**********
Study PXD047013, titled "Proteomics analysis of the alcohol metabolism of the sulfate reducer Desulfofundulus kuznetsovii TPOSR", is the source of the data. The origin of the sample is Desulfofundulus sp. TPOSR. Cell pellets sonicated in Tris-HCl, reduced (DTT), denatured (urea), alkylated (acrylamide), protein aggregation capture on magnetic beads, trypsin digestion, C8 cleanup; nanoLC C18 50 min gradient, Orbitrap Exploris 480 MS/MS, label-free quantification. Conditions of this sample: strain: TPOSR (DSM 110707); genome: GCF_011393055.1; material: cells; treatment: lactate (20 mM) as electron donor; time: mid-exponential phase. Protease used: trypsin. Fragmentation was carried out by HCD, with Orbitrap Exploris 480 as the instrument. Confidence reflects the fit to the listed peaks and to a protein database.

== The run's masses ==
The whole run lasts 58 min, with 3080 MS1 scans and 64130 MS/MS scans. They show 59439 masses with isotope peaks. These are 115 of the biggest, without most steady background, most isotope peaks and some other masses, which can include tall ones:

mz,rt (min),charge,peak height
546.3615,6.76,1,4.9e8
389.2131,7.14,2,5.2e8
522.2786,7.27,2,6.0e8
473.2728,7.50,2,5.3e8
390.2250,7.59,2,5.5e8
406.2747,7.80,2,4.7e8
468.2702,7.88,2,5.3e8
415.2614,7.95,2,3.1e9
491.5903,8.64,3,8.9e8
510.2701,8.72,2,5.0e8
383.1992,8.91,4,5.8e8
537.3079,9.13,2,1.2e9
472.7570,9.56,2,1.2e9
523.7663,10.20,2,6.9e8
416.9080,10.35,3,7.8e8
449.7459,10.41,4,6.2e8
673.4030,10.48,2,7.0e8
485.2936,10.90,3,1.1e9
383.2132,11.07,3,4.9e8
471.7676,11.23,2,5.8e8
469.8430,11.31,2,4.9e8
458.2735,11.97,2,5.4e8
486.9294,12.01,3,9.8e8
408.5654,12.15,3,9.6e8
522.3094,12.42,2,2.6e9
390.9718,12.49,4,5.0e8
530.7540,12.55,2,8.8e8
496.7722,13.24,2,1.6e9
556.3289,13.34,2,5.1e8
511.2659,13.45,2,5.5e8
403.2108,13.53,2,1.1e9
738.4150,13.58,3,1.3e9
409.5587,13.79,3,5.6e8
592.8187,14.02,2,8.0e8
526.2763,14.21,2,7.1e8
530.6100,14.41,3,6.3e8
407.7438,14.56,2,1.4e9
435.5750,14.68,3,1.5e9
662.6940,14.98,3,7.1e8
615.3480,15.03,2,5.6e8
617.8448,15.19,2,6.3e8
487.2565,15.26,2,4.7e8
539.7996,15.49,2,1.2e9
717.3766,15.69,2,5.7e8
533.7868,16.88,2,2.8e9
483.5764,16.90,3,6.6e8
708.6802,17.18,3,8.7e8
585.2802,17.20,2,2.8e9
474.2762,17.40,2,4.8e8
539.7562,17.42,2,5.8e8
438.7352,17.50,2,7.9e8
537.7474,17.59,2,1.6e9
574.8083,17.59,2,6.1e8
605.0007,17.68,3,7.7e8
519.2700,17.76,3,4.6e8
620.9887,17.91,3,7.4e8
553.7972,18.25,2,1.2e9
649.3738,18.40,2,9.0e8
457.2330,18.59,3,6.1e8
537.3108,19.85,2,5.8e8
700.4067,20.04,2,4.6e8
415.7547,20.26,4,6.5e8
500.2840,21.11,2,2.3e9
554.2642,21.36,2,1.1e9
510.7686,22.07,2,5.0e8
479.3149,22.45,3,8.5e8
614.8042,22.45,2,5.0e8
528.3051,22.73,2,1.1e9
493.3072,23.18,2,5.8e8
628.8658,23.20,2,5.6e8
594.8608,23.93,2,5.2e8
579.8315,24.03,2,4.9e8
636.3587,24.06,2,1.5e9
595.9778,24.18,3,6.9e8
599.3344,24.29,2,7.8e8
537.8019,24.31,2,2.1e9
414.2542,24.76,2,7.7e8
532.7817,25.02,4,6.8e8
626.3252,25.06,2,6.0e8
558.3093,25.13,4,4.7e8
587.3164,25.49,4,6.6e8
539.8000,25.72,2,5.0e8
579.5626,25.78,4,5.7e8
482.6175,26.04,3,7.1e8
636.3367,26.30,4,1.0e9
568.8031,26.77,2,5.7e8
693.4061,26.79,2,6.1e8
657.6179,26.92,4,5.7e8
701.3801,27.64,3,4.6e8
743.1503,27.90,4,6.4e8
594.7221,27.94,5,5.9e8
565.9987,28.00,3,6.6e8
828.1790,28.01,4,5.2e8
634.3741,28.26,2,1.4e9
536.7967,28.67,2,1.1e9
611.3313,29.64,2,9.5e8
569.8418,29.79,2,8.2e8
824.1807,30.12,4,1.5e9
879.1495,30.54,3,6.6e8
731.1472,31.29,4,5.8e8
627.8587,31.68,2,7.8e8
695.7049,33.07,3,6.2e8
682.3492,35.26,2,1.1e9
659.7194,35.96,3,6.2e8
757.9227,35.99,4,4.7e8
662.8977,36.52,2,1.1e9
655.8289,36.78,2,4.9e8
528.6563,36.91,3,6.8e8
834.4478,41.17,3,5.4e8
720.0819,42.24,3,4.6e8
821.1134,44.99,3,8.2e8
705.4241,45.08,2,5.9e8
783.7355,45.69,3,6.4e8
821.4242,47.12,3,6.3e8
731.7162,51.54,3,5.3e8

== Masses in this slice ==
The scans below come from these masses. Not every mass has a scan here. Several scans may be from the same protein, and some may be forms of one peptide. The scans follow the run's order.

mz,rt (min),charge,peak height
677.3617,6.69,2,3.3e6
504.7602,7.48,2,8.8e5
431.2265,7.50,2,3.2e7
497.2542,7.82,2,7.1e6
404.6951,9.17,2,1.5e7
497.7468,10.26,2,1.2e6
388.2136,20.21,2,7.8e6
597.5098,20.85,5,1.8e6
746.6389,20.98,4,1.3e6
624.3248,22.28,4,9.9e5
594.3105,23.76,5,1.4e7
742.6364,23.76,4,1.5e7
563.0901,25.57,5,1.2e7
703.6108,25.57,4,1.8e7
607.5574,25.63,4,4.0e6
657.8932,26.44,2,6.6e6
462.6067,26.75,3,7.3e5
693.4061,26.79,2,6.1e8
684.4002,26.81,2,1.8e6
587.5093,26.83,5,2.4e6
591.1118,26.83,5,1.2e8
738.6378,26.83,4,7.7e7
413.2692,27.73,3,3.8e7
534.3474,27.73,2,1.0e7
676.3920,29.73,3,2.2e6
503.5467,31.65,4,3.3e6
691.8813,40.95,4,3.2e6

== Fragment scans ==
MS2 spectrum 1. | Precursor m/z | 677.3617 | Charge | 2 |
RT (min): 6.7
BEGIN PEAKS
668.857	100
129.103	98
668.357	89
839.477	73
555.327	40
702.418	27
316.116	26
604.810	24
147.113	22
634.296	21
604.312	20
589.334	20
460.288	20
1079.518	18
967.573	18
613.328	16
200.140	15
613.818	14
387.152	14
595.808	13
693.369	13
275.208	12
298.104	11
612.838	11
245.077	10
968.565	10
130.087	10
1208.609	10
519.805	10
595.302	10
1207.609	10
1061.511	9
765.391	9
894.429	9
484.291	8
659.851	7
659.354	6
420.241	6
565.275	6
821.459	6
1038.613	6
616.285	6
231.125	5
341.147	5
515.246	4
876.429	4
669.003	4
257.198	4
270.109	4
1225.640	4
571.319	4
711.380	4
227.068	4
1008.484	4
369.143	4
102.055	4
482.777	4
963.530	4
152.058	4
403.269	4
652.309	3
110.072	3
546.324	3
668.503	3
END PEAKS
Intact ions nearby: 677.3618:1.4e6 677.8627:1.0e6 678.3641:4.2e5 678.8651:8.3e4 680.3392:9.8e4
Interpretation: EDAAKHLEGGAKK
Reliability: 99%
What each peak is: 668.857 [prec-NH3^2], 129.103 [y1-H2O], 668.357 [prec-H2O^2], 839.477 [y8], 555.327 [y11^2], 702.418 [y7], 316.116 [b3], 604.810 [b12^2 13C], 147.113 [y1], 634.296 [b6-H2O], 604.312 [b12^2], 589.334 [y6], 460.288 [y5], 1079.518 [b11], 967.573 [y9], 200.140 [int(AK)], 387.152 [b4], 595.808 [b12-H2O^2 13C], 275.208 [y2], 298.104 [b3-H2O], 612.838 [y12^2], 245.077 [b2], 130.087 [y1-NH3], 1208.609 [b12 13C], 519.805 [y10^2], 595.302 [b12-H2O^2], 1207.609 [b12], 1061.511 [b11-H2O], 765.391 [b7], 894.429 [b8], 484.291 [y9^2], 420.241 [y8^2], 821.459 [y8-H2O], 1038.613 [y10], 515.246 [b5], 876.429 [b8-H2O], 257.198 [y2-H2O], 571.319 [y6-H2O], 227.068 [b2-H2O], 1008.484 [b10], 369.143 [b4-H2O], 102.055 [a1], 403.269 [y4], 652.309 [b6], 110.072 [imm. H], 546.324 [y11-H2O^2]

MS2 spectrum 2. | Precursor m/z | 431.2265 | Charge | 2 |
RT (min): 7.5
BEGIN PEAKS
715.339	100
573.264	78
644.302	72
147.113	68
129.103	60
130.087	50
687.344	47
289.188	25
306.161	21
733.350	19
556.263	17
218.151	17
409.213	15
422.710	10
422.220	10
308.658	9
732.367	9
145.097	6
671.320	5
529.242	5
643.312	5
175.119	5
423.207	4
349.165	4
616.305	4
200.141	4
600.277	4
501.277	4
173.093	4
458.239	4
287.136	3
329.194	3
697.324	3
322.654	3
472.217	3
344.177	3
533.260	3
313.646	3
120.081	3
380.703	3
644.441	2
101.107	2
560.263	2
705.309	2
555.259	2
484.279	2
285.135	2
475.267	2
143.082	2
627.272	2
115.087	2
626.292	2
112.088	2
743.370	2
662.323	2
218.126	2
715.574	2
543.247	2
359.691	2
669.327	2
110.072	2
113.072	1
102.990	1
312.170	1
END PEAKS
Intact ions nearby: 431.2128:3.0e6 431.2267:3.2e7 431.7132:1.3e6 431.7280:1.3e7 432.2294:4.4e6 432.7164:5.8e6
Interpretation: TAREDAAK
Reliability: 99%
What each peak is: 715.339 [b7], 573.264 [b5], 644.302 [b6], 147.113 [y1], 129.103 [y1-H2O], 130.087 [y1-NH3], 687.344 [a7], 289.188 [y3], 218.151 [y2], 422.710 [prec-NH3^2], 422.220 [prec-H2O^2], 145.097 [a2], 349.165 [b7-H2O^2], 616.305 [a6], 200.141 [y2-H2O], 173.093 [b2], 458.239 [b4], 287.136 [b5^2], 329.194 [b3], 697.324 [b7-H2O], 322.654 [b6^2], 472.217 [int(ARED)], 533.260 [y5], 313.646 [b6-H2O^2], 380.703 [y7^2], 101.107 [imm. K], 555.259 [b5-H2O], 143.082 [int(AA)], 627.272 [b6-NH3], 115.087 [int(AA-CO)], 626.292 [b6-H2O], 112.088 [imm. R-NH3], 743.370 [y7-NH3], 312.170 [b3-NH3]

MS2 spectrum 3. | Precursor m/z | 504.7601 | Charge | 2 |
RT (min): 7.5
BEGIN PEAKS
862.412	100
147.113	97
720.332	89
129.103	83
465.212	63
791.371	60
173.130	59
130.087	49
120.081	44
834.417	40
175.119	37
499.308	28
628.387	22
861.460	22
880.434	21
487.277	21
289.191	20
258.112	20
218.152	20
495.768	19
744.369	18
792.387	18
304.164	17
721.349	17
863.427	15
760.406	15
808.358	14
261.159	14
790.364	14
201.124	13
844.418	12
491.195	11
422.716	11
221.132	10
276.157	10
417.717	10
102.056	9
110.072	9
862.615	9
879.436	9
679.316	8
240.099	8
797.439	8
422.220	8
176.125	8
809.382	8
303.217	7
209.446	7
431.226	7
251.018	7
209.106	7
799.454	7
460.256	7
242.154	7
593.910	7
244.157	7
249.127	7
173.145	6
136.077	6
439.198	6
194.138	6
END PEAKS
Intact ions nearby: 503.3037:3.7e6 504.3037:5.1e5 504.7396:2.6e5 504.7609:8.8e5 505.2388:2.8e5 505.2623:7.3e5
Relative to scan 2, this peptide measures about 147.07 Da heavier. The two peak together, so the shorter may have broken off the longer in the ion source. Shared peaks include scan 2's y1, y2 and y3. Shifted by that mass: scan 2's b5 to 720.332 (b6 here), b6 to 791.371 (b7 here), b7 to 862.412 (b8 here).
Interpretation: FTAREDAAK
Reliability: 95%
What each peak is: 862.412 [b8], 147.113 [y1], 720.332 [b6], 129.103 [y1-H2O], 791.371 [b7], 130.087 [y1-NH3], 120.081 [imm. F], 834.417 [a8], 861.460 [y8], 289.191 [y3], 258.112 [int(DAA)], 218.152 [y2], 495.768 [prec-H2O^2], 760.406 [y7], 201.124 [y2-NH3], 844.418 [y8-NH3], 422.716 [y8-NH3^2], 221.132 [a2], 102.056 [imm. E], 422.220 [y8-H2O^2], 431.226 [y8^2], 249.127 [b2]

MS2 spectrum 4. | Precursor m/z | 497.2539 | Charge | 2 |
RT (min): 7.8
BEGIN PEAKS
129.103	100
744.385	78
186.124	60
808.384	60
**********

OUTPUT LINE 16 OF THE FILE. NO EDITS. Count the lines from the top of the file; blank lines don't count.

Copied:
537.3079,9.13,2,1.2e9